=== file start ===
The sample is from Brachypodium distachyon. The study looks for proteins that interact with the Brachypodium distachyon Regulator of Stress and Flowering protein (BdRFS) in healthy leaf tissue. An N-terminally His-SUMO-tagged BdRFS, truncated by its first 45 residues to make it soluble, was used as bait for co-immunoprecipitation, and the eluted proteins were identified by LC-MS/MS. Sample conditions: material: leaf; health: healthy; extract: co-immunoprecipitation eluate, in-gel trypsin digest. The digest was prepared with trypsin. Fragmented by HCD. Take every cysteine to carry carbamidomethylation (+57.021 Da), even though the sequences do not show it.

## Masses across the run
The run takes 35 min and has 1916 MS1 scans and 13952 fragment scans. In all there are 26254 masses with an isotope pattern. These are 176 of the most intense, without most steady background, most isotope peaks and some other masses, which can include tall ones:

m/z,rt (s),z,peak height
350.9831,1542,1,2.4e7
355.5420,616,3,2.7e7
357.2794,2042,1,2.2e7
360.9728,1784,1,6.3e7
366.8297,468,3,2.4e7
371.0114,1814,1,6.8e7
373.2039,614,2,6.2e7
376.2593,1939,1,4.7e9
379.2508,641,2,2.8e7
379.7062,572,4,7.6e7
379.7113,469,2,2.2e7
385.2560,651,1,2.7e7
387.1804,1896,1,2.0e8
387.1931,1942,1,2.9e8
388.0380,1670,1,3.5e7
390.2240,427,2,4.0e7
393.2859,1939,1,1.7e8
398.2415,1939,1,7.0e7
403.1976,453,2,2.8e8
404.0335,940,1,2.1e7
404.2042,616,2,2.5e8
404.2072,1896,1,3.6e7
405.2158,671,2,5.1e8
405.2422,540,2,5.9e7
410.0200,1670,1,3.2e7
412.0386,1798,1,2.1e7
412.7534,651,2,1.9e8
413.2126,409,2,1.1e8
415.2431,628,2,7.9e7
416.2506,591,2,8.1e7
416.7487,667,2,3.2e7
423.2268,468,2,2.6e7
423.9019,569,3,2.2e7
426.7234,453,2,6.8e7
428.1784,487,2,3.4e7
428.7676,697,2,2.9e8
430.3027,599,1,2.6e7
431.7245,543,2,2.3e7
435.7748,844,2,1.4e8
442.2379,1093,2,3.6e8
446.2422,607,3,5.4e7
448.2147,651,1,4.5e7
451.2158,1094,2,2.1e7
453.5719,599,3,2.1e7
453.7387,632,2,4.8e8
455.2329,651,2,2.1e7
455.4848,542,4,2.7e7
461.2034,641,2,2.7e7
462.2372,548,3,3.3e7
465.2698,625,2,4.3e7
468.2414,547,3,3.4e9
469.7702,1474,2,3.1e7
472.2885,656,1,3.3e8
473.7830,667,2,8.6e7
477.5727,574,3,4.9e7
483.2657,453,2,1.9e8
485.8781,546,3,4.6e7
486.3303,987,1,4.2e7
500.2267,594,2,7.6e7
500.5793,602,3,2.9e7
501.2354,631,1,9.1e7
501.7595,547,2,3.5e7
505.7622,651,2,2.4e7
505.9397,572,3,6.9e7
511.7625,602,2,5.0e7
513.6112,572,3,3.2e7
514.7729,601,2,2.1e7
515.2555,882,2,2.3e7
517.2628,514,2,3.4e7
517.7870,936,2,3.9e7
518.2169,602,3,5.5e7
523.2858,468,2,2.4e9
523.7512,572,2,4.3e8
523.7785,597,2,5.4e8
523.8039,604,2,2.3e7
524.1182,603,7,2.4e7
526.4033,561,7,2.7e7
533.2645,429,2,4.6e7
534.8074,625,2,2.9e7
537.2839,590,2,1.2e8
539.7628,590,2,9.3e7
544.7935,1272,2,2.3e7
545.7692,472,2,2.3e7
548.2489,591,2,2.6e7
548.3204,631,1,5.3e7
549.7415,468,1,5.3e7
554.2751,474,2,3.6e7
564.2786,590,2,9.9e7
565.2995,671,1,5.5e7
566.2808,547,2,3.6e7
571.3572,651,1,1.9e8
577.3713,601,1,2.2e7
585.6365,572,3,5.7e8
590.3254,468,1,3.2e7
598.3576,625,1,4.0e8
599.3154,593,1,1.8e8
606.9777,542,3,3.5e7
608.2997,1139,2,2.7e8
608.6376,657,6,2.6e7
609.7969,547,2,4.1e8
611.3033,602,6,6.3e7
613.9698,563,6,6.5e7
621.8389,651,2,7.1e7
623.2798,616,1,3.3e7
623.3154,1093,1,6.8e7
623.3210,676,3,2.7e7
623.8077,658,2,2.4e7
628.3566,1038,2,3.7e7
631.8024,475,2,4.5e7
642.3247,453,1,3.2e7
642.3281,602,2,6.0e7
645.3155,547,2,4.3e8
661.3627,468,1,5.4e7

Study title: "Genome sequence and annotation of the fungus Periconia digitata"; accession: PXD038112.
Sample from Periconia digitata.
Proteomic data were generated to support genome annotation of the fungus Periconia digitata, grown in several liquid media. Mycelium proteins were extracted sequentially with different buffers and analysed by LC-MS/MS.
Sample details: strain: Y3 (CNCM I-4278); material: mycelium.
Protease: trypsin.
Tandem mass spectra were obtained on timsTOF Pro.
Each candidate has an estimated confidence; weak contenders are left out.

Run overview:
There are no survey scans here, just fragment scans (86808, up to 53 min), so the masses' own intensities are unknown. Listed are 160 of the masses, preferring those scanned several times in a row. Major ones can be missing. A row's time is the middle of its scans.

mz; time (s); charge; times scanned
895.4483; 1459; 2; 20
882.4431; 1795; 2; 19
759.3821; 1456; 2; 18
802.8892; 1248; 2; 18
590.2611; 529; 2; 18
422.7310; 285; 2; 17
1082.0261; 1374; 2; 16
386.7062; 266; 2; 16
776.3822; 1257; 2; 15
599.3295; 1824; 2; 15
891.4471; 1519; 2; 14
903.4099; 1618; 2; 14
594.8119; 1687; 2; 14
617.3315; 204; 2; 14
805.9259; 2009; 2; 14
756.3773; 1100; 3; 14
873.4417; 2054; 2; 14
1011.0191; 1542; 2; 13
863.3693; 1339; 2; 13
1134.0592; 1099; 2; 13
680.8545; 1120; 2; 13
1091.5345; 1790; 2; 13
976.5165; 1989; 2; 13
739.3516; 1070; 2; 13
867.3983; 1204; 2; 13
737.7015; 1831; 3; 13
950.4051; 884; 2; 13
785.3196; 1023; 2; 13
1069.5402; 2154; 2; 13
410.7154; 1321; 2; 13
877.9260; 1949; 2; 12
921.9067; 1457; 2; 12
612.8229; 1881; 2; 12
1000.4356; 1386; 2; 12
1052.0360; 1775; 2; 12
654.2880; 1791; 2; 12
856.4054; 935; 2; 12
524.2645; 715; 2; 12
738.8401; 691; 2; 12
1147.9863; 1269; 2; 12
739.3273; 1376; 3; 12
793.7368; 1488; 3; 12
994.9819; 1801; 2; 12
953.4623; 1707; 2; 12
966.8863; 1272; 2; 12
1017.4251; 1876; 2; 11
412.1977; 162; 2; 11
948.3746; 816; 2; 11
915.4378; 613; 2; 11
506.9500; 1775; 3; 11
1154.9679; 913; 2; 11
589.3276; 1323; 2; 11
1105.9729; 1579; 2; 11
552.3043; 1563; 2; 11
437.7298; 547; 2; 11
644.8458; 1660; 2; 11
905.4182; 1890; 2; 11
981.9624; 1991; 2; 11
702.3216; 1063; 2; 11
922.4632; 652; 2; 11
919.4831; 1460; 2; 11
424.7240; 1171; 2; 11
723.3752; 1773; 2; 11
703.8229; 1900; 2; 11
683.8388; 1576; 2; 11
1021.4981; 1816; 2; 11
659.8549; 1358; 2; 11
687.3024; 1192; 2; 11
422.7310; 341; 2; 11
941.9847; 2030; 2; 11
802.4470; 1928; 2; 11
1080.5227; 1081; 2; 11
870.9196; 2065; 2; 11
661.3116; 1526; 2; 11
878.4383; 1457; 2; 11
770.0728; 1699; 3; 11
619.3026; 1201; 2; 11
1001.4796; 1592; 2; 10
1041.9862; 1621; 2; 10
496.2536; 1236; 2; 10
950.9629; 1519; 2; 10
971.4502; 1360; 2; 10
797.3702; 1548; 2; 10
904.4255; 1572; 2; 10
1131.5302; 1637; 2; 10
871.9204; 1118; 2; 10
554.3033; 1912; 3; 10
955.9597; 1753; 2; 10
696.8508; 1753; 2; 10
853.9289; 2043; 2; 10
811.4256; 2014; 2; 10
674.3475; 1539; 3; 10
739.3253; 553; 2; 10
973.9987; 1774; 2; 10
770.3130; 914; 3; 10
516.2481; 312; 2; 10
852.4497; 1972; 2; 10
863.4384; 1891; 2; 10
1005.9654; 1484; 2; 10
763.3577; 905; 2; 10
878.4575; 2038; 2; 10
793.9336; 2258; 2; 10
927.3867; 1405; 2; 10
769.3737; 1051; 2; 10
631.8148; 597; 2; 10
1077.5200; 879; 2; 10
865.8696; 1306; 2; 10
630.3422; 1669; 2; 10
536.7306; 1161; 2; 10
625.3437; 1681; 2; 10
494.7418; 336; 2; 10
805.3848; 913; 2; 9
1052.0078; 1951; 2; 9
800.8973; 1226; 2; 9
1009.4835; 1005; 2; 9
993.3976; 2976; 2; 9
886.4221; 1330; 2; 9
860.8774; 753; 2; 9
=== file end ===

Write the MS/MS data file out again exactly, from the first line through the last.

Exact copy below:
The sample is from Brachypodium distachyon. The study looks for proteins that interact with the Brachypodium distachyon Regulator of Stress and Flowering protein (BdRFS) in healthy leaf tissue. An N-terminally His-SUMO-tagged BdRFS, truncated by its first 45 residues to make it soluble, was used as bait for co-immunoprecipitation, and the eluted proteins were identified by LC-MS/MS. Sample conditions: material: leaf; health: healthy; extract: co-immunoprecipitation eluate, in-gel trypsin digest. The digest was prepared with trypsin. Fragmented by HCD. Take every cysteine to carry carbamidomethylation (+57.021 Da), even though the sequences do not show it.

## Masses across the run
The run takes 35 min and has 1916 MS1 scans and 13952 fragment scans. In all there are 26254 masses with an isotope pattern. These are 176 of the most intense, without most steady background, most isotope peaks and some other masses, which can include tall ones:

m/z,rt (s),z,peak height
350.9831,1542,1,2.4e7
355.5420,616,3,2.7e7
357.2794,2042,1,2.2e7
360.9728,1784,1,6.3e7
366.8297,468,3,2.4e7
371.0114,1814,1,6.8e7
373.2039,614,2,6.2e7
376.2593,1939,1,4.7e9
379.2508,641,2,2.8e7
379.7062,572,4,7.6e7
379.7113,469,2,2.2e7
385.2560,651,1,2.7e7
387.1804,1896,1,2.0e8
387.1931,1942,1,2.9e8
388.0380,1670,1,3.5e7
390.2240,427,2,4.0e7
393.2859,1939,1,1.7e8
398.2415,1939,1,7.0e7
403.1976,453,2,2.8e8
404.0335,940,1,2.1e7
404.2042,616,2,2.5e8
404.2072,1896,1,3.6e7
405.2158,671,2,5.1e8
405.2422,540,2,5.9e7
410.0200,1670,1,3.2e7
412.0386,1798,1,2.1e7
412.7534,651,2,1.9e8
413.2126,409,2,1.1e8
415.2431,628,2,7.9e7
416.2506,591,2,8.1e7
416.7487,667,2,3.2e7
423.2268,468,2,2.6e7
423.9019,569,3,2.2e7
426.7234,453,2,6.8e7
428.1784,487,2,3.4e7
428.7676,697,2,2.9e8
430.3027,599,1,2.6e7
431.7245,543,2,2.3e7
435.7748,844,2,1.4e8
442.2379,1093,2,3.6e8
446.2422,607,3,5.4e7
448.2147,651,1,4.5e7
451.2158,1094,2,2.1e7
453.5719,599,3,2.1e7
453.7387,632,2,4.8e8
455.2329,651,2,2.1e7
455.4848,542,4,2.7e7
461.2034,641,2,2.7e7
462.2372,548,3,3.3e7
465.2698,625,2,4.3e7
468.2414,547,3,3.4e9
469.7702,1474,2,3.1e7
472.2885,656,1,3.3e8
473.7830,667,2,8.6e7
477.5727,574,3,4.9e7
483.2657,453,2,1.9e8
485.8781,546,3,4.6e7
486.3303,987,1,4.2e7
500.2267,594,2,7.6e7
500.5793,602,3,2.9e7
501.2354,631,1,9.1e7
501.7595,547,2,3.5e7
505.7622,651,2,2.4e7
505.9397,572,3,6.9e7
511.7625,602,2,5.0e7
513.6112,572,3,3.2e7
514.7729,601,2,2.1e7
515.2555,882,2,2.3e7
517.2628,514,2,3.4e7
517.7870,936,2,3.9e7
518.2169,602,3,5.5e7
523.2858,468,2,2.4e9
523.7512,572,2,4.3e8
523.7785,597,2,5.4e8
523.8039,604,2,2.3e7
524.1182,603,7,2.4e7
526.4033,561,7,2.7e7
533.2645,429,2,4.6e7
534.8074,625,2,2.9e7
537.2839,590,2,1.2e8
539.7628,590,2,9.3e7
544.7935,1272,2,2.3e7
545.7692,472,2,2.3e7
548.2489,591,2,2.6e7
548.3204,631,1,5.3e7
549.7415,468,1,5.3e7
554.2751,474,2,3.6e7
564.2786,590,2,9.9e7
565.2995,671,1,5.5e7
566.2808,547,2,3.6e7
571.3572,651,1,1.9e8
577.3713,601,1,2.2e7
585.6365,572,3,5.7e8
590.3254,468,1,3.2e7
598.3576,625,1,4.0e8
599.3154,593,1,1.8e8
606.9777,542,3,3.5e7
608.2997,1139,2,2.7e8
608.6376,657,6,2.6e7
609.7969,547,2,4.1e8
611.3033,602,6,6.3e7
613.9698,563,6,6.5e7
621.8389,651,2,7.1e7
623.2798,616,1,3.3e7
623.3154,1093,1,6.8e7
623.3210,676,3,2.7e7
623.8077,658,2,2.4e7
628.3566,1038,2,3.7e7
631.8024,475,2,4.5e7
642.3247,453,1,3.2e7
642.3281,602,2,6.0e7
645.3155,547,2,4.3e8
661.3627,468,1,5.4e7

Study title: "Genome sequence and annotation of the fungus Periconia digitata"; accession: PXD038112.
Sample from Periconia digitata.
Proteomic data were generated to support genome annotation of the fungus Periconia digitata, grown in several liquid media. Mycelium proteins were extracted sequentially with different buffers and analysed by LC-MS/MS.
Sample details: strain: Y3 (CNCM I-4278); material: mycelium.
Protease: trypsin.
Tandem mass spectra were obtained on timsTOF Pro.
Each candidate has an estimated confidence; weak contenders are left out.

Run overview:
There are no survey scans here, just fragment scans (86808, up to 53 min), so the masses' own intensities are unknown. Listed are 160 of the masses, preferring those scanned several times in a row. Major ones can be missing. A row's time is the middle of its scans.

mz; time (s); charge; times scanned
895.4483; 1459; 2; 20
882.4431; 1795; 2; 19
759.3821; 1456; 2; 18
802.8892; 1248; 2; 18
590.2611; 529; 2; 18
422.7310; 285; 2; 17
1082.0261; 1374; 2; 16
386.7062; 266; 2; 16
776.3822; 1257; 2; 15
599.3295; 1824; 2; 15
891.4471; 1519; 2; 14
903.4099; 1618; 2; 14
594.8119; 1687; 2; 14
617.3315; 204; 2; 14
805.9259; 2009; 2; 14
756.3773; 1100; 3; 14
873.4417; 2054; 2; 14
1011.0191; 1542; 2; 13
863.3693; 1339; 2; 13
1134.0592; 1099; 2; 13
680.8545; 1120; 2; 13
1091.5345; 1790; 2; 13
976.5165; 1989; 2; 13
739.3516; 1070; 2; 13
867.3983; 1204; 2; 13
737.7015; 1831; 3; 13
950.4051; 884; 2; 13
785.3196; 1023; 2; 13
1069.5402; 2154; 2; 13
410.7154; 1321; 2; 13
877.9260; 1949; 2; 12
921.9067; 1457; 2; 12
612.8229; 1881; 2; 12
1000.4356; 1386; 2; 12
1052.0360; 1775; 2; 12
654.2880; 1791; 2; 12
856.4054; 935; 2; 12
524.2645; 715; 2; 12
738.8401; 691; 2; 12
1147.9863; 1269; 2; 12
739.3273; 1376; 3; 12
793.7368; 1488; 3; 12
994.9819; 1801; 2; 12
953.4623; 1707; 2; 12
966.8863; 1272; 2; 12
1017.4251; 1876; 2; 11
412.1977; 162; 2; 11
948.3746; 816; 2; 11
915.4378; 613; 2; 11
506.9500; 1775; 3; 11
1154.9679; 913; 2; 11
589.3276; 1323; 2; 11
1105.9729; 1579; 2; 11
552.3043; 1563; 2; 11
437.7298; 547; 2; 11
644.8458; 1660; 2; 11
905.4182; 1890; 2; 11
981.9624; 1991; 2; 11
702.3216; 1063; 2; 11
922.4632; 652; 2; 11
919.4831; 1460; 2; 11
424.7240; 1171; 2; 11
723.3752; 1773; 2; 11
703.8229; 1900; 2; 11
683.8388; 1576; 2; 11
1021.4981; 1816; 2; 11
659.8549; 1358; 2; 11
687.3024; 1192; 2; 11
422.7310; 341; 2; 11
941.9847; 2030; 2; 11
802.4470; 1928; 2; 11
1080.5227; 1081; 2; 11
870.9196; 2065; 2; 11
661.3116; 1526; 2; 11
878.4383; 1457; 2; 11
770.0728; 1699; 3; 11
619.3026; 1201; 2; 11
1001.4796; 1592; 2; 10
1041.9862; 1621; 2; 10
496.2536; 1236; 2; 10
950.9629; 1519; 2; 10
971.4502; 1360; 2; 10
797.3702; 1548; 2; 10
904.4255; 1572; 2; 10
1131.5302; 1637; 2; 10
871.9204; 1118; 2; 10
554.3033; 1912; 3; 10
955.9597; 1753; 2; 10
696.8508; 1753; 2; 10
853.9289; 2043; 2; 10
811.4256; 2014; 2; 10
674.3475; 1539; 3; 10
739.3253; 553; 2; 10
973.9987; 1774; 2; 10
770.3130; 914; 3; 10
516.2481; 312; 2; 10
852.4497; 1972; 2; 10
863.4384; 1891; 2; 10
1005.9654; 1484; 2; 10
763.3577; 905; 2; 10
878.4575; 2038; 2; 10
793.9336; 2258; 2; 10
927.3867; 1405; 2; 10
769.3737; 1051; 2; 10
631.8148; 597; 2; 10
1077.5200; 879; 2; 10
865.8696; 1306; 2; 10
630.3422; 1669; 2; 10
536.7306; 1161; 2; 10
625.3437; 1681; 2; 10
494.7418; 336; 2; 10
805.3848; 913; 2; 9
1052.0078; 1951; 2; 9
800.8973; 1226; 2; 9
1009.4835; 1005; 2; 9
993.3976; 2976; 2; 9
886.4221; 1330; 2; 9
860.8774; 753; 2; 9